Lawmakers slam ‘disturbing’ firing of agency scientist

By Christa Marshall | 09/22/2016 07:28 AM EDT

“Disturbing.” “Frightening.” “Shocking.”

"Disturbing." "Frightening." "Shocking."

Those were some of the adjectives used by Republican lawmakers yesterday to describe the firing of a Department of Energy radiation biologist in 2014 for allegedly providing answers to Congress that countered the wishes of Department of Energy officials.

Several Democrats countered that the hearing’s focus on intimidation of scientists was "ironic," considering earlier investigations of climate and federal scientists by the House Science, Space and Technology Committee.


The DOE biologist, Noelle Metting, testified how she was fired after an office party and before the removal of documents from her office in dumpsters. Metting now works for DOE again after a confidential settlement with the department.

"It is disappointing that DOE’s senior management would attempt to usurp this process and silence a federal researcher to advance political goals — in violation of appropriations law," said Rep. Barry Loudermilk (R-Ga.), chairman of the House Science, Space and Technology Oversight subcommittee. "This administration’s bullying and intimidation must stop."

Federal law prohibits department officials from blocking communications with Congress, he added. The department sacrificed the low dose radiation research program, which was crucial for research for things such as protecting against dirty nuclear bombs, so there could be more funds for Obama’s priorities on climate change, he said.

"When scientists get fired for speaking honestly about their work, it is clear that politics are negatively impacting the work of Congress," said Rep. Randy Weber (R-Texas), chairman of House Science, Space and Technology Subcommittee on Energy.

Metting’s firing occurred after an October 2014 briefing with the House Science committee about the low dose radiation program. According to committee staff, DOE wanted to terminate the program and did not want Metting providing favorable answers about its research. Authorizing legislation was being considered at the time.

After the briefing, one official "accused me of advocating and lobbying for the program and of being too enthusiastic about the research results. I was shocked," Metting testified. "My only motivation was to fully and truthfully provide information to Congress about the state of DOE’s low dose program research."

There is a "continuing intimidation of scientists" at DOE, she said.

Lawmakers beamed a series of internal emails in the hearing room sent between various DOE officials suggesting there was a deliberate attempt at the briefing to block Senate legislation on the program.

Metting said that one official, Sharlene Weatherwax, rolled a dumpster into her office after the firing and removed personal possessions, some of which have not been returned. Weatherwax is currently the associate director of science for biological and environmental research at DOE.

But Weatherwax told lawmakers that the briefing was not the only reason for Metting’s firing. Weatherwax did not personally attend the meeting with the congressional committee in 2014.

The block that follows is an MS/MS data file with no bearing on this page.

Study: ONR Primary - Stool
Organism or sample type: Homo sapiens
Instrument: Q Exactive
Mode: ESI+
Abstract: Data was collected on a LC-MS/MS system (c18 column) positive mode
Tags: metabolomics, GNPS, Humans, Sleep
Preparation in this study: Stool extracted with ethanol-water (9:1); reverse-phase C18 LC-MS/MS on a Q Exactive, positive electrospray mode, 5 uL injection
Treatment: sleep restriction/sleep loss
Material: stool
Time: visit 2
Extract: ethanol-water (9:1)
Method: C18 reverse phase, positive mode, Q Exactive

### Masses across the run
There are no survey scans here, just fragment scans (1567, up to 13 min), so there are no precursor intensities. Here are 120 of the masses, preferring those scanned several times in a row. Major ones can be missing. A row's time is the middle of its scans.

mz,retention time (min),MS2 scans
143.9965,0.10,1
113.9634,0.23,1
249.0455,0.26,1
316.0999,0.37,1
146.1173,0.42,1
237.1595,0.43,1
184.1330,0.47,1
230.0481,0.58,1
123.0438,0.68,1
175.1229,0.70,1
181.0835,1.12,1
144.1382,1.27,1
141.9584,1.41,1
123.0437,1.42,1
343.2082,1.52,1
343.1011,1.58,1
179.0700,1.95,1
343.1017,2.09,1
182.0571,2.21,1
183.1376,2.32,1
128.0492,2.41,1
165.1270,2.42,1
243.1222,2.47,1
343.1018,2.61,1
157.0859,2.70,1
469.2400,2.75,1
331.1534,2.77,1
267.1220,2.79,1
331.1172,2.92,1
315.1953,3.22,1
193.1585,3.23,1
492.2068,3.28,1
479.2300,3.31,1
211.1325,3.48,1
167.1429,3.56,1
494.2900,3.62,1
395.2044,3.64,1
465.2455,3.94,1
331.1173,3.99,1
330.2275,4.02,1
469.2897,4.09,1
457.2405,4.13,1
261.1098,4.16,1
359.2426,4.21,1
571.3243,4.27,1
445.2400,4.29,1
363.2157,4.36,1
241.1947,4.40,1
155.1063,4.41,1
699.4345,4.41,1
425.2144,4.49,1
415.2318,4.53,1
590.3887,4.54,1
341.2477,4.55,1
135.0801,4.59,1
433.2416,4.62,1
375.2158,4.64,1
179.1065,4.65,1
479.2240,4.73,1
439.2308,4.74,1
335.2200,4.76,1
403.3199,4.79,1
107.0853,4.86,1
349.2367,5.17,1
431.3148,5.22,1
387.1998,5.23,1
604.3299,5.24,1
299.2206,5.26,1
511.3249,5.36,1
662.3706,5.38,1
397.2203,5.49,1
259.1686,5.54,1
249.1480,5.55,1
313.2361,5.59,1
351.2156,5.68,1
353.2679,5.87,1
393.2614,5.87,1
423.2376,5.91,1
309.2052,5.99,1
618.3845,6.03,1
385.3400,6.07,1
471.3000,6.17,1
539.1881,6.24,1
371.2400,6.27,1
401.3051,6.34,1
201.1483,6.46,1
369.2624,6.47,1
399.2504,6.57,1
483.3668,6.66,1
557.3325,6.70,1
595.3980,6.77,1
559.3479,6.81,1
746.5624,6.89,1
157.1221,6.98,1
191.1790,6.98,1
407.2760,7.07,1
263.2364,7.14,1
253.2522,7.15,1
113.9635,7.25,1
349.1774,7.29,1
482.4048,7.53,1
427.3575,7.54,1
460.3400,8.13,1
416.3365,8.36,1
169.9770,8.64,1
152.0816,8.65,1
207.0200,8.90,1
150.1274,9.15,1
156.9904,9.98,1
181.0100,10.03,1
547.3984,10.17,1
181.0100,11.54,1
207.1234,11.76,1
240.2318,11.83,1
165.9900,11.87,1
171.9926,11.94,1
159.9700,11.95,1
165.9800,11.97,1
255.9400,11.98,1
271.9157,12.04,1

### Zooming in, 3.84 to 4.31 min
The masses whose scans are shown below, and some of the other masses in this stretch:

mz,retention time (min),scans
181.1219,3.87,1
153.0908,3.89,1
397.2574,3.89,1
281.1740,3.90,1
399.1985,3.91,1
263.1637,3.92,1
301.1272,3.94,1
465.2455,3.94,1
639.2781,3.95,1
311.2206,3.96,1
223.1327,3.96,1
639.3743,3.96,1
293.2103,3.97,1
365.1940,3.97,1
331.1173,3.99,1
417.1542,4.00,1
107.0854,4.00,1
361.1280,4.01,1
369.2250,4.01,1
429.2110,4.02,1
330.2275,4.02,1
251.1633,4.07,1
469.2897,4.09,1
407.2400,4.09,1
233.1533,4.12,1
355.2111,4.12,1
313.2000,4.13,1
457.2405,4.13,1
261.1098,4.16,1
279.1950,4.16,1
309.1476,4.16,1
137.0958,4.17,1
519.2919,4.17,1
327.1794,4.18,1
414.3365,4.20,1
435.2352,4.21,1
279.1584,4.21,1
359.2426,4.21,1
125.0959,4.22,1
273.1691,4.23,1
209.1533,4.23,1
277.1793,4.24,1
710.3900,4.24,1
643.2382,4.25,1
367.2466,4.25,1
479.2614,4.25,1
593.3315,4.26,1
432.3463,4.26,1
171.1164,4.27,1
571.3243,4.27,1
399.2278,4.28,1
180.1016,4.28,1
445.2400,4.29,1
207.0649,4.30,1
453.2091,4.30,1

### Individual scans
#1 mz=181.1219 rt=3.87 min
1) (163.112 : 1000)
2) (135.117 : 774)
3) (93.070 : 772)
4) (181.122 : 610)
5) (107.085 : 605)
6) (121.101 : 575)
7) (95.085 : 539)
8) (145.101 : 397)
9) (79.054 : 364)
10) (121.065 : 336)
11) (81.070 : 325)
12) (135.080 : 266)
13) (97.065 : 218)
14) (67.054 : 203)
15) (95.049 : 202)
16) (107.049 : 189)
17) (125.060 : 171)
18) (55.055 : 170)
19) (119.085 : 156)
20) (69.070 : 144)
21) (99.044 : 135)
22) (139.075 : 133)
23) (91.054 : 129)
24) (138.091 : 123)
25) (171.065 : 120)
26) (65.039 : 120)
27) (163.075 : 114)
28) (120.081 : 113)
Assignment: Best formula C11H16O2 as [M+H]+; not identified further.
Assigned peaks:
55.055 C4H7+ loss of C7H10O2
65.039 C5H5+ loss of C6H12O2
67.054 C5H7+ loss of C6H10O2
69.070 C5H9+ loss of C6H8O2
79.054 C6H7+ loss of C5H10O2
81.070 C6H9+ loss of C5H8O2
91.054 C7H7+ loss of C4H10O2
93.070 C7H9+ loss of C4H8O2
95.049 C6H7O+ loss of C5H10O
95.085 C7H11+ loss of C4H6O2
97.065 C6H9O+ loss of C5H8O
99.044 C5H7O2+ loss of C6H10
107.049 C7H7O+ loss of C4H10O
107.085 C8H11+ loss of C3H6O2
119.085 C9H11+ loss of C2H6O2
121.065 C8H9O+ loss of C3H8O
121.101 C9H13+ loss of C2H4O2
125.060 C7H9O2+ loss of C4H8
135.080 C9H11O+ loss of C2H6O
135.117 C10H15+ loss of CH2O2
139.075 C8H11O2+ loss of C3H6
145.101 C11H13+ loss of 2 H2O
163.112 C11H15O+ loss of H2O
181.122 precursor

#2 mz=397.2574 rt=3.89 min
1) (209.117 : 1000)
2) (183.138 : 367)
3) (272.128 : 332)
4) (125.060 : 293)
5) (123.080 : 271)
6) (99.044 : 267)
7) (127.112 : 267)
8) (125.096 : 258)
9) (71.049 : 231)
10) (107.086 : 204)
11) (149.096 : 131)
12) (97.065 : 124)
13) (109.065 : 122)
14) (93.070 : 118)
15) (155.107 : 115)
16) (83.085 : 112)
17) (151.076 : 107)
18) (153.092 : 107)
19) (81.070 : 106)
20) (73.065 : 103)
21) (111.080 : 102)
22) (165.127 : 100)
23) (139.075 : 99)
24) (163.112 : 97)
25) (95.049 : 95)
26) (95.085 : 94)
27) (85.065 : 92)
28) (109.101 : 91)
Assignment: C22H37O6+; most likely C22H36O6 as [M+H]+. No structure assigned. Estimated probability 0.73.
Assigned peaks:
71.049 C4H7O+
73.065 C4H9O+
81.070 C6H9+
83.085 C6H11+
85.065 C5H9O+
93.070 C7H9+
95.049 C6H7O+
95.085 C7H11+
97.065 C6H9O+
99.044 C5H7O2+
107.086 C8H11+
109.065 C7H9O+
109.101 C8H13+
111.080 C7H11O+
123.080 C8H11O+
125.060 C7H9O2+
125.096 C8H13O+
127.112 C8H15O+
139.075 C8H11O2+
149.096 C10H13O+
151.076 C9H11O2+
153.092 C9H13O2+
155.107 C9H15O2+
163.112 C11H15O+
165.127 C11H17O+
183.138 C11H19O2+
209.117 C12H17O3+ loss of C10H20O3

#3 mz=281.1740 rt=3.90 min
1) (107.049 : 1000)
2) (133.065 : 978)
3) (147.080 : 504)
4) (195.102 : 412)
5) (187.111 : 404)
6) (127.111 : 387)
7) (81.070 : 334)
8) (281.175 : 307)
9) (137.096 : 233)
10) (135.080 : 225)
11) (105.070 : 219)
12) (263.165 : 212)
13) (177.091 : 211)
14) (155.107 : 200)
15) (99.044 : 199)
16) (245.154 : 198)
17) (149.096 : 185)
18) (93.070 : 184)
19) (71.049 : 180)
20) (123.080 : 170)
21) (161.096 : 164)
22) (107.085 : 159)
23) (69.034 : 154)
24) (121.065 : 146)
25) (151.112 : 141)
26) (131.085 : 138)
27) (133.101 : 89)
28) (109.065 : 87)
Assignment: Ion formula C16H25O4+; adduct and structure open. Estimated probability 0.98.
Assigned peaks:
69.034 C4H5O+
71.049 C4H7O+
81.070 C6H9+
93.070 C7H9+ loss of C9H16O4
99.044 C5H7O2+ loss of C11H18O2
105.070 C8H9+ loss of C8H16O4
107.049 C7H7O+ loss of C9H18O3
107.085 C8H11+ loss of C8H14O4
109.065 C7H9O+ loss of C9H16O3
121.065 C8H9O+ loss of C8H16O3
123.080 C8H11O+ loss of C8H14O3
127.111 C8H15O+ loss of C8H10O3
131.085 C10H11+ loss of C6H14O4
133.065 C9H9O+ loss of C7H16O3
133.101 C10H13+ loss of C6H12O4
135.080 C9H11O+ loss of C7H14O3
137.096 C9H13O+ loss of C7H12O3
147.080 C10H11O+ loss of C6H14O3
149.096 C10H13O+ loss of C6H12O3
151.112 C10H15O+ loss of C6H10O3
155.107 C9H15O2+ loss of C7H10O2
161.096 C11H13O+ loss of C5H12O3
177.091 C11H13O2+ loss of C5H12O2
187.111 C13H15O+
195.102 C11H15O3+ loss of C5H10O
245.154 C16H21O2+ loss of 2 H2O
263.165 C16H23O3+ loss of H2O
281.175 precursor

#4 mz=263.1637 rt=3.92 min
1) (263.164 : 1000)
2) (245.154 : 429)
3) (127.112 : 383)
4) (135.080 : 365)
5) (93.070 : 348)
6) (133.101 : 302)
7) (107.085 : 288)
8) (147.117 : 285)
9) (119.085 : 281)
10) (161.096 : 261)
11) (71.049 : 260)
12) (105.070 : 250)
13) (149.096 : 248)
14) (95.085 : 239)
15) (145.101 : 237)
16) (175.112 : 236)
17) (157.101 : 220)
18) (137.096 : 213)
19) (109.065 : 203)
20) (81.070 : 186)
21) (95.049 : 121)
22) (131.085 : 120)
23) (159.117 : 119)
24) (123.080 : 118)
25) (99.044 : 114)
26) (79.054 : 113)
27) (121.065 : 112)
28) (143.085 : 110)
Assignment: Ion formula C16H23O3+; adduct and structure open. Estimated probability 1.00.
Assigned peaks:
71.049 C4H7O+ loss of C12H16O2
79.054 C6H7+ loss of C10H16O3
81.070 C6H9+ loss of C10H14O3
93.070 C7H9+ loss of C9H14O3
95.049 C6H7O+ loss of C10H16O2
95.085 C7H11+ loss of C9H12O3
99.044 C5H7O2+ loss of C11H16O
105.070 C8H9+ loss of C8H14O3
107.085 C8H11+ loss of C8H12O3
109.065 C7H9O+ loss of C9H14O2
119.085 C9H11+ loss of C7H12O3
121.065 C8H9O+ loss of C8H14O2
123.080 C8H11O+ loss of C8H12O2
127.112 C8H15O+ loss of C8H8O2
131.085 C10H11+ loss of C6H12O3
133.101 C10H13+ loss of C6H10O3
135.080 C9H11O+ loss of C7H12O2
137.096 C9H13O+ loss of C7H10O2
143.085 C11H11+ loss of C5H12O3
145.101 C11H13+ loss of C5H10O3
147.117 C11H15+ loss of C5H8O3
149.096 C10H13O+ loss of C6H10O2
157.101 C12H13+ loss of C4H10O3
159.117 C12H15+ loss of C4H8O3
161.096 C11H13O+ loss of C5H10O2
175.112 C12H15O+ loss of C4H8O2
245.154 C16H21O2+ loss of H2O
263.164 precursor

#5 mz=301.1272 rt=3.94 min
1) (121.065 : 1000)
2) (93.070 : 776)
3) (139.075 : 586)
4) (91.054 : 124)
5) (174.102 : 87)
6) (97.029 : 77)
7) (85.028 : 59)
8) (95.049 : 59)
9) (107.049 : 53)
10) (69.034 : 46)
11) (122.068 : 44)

"The proposal to dismiss Dr. Metting details all of the issues … and those were the issues that were actually reviewed by general counsel and human resources. The procedures were followed," she said.

She did not outline the "other aspects" of Metting’s dismissal, which are not public record, according to DOE. The committee has cited language that the dismissal partly was for "inappropriate workplace communication" (E&E Daily, Sept. 19).

"I don’t believe the federal government inaccurately presented information in this case," said Weatherwax. The department did not interfere with providing scientific information "whatsoever," she said.

The committee should follow up the hearing by taking a look at its "own actions," said ranking member Eddie Bernice Johnson (D-Texas).

"It is more than a little ironic that the majority has framed this hearing around protecting federal scientists from intimidation when the majority itself has taken extreme steps to intimidate scientists at NOAA, making unsupported allegations of scientific misconduct against them and even accusing them of altering their climate science research results to promote a political agenda," she said in a submitted statement.

"Those false allegations have tarnished this committee," she said.

Johnson said she had "no doubt" about Energy Secretary Ernest Moniz’s scientific integrity. Any shortcomings resulting from the incident would be taken to heart and addressed by DOE, she said.

Rep. Don Beyer (D-Va.) also said the hearing was "ironic" because the committee’s majority "has engaged in clear intimidation of government scientists that are conducting climate change research."

He cited the committee’s earlier subpoena of NOAA Administrator Kathryn Sullivan surrounding a 2014 climate study (ClimateWire, March 17).

At the same time, Beyer said DOE was overzealous in its removal of Metting and badly mishandled the case. He suggested a potential update to the department’s scientific integrity policy.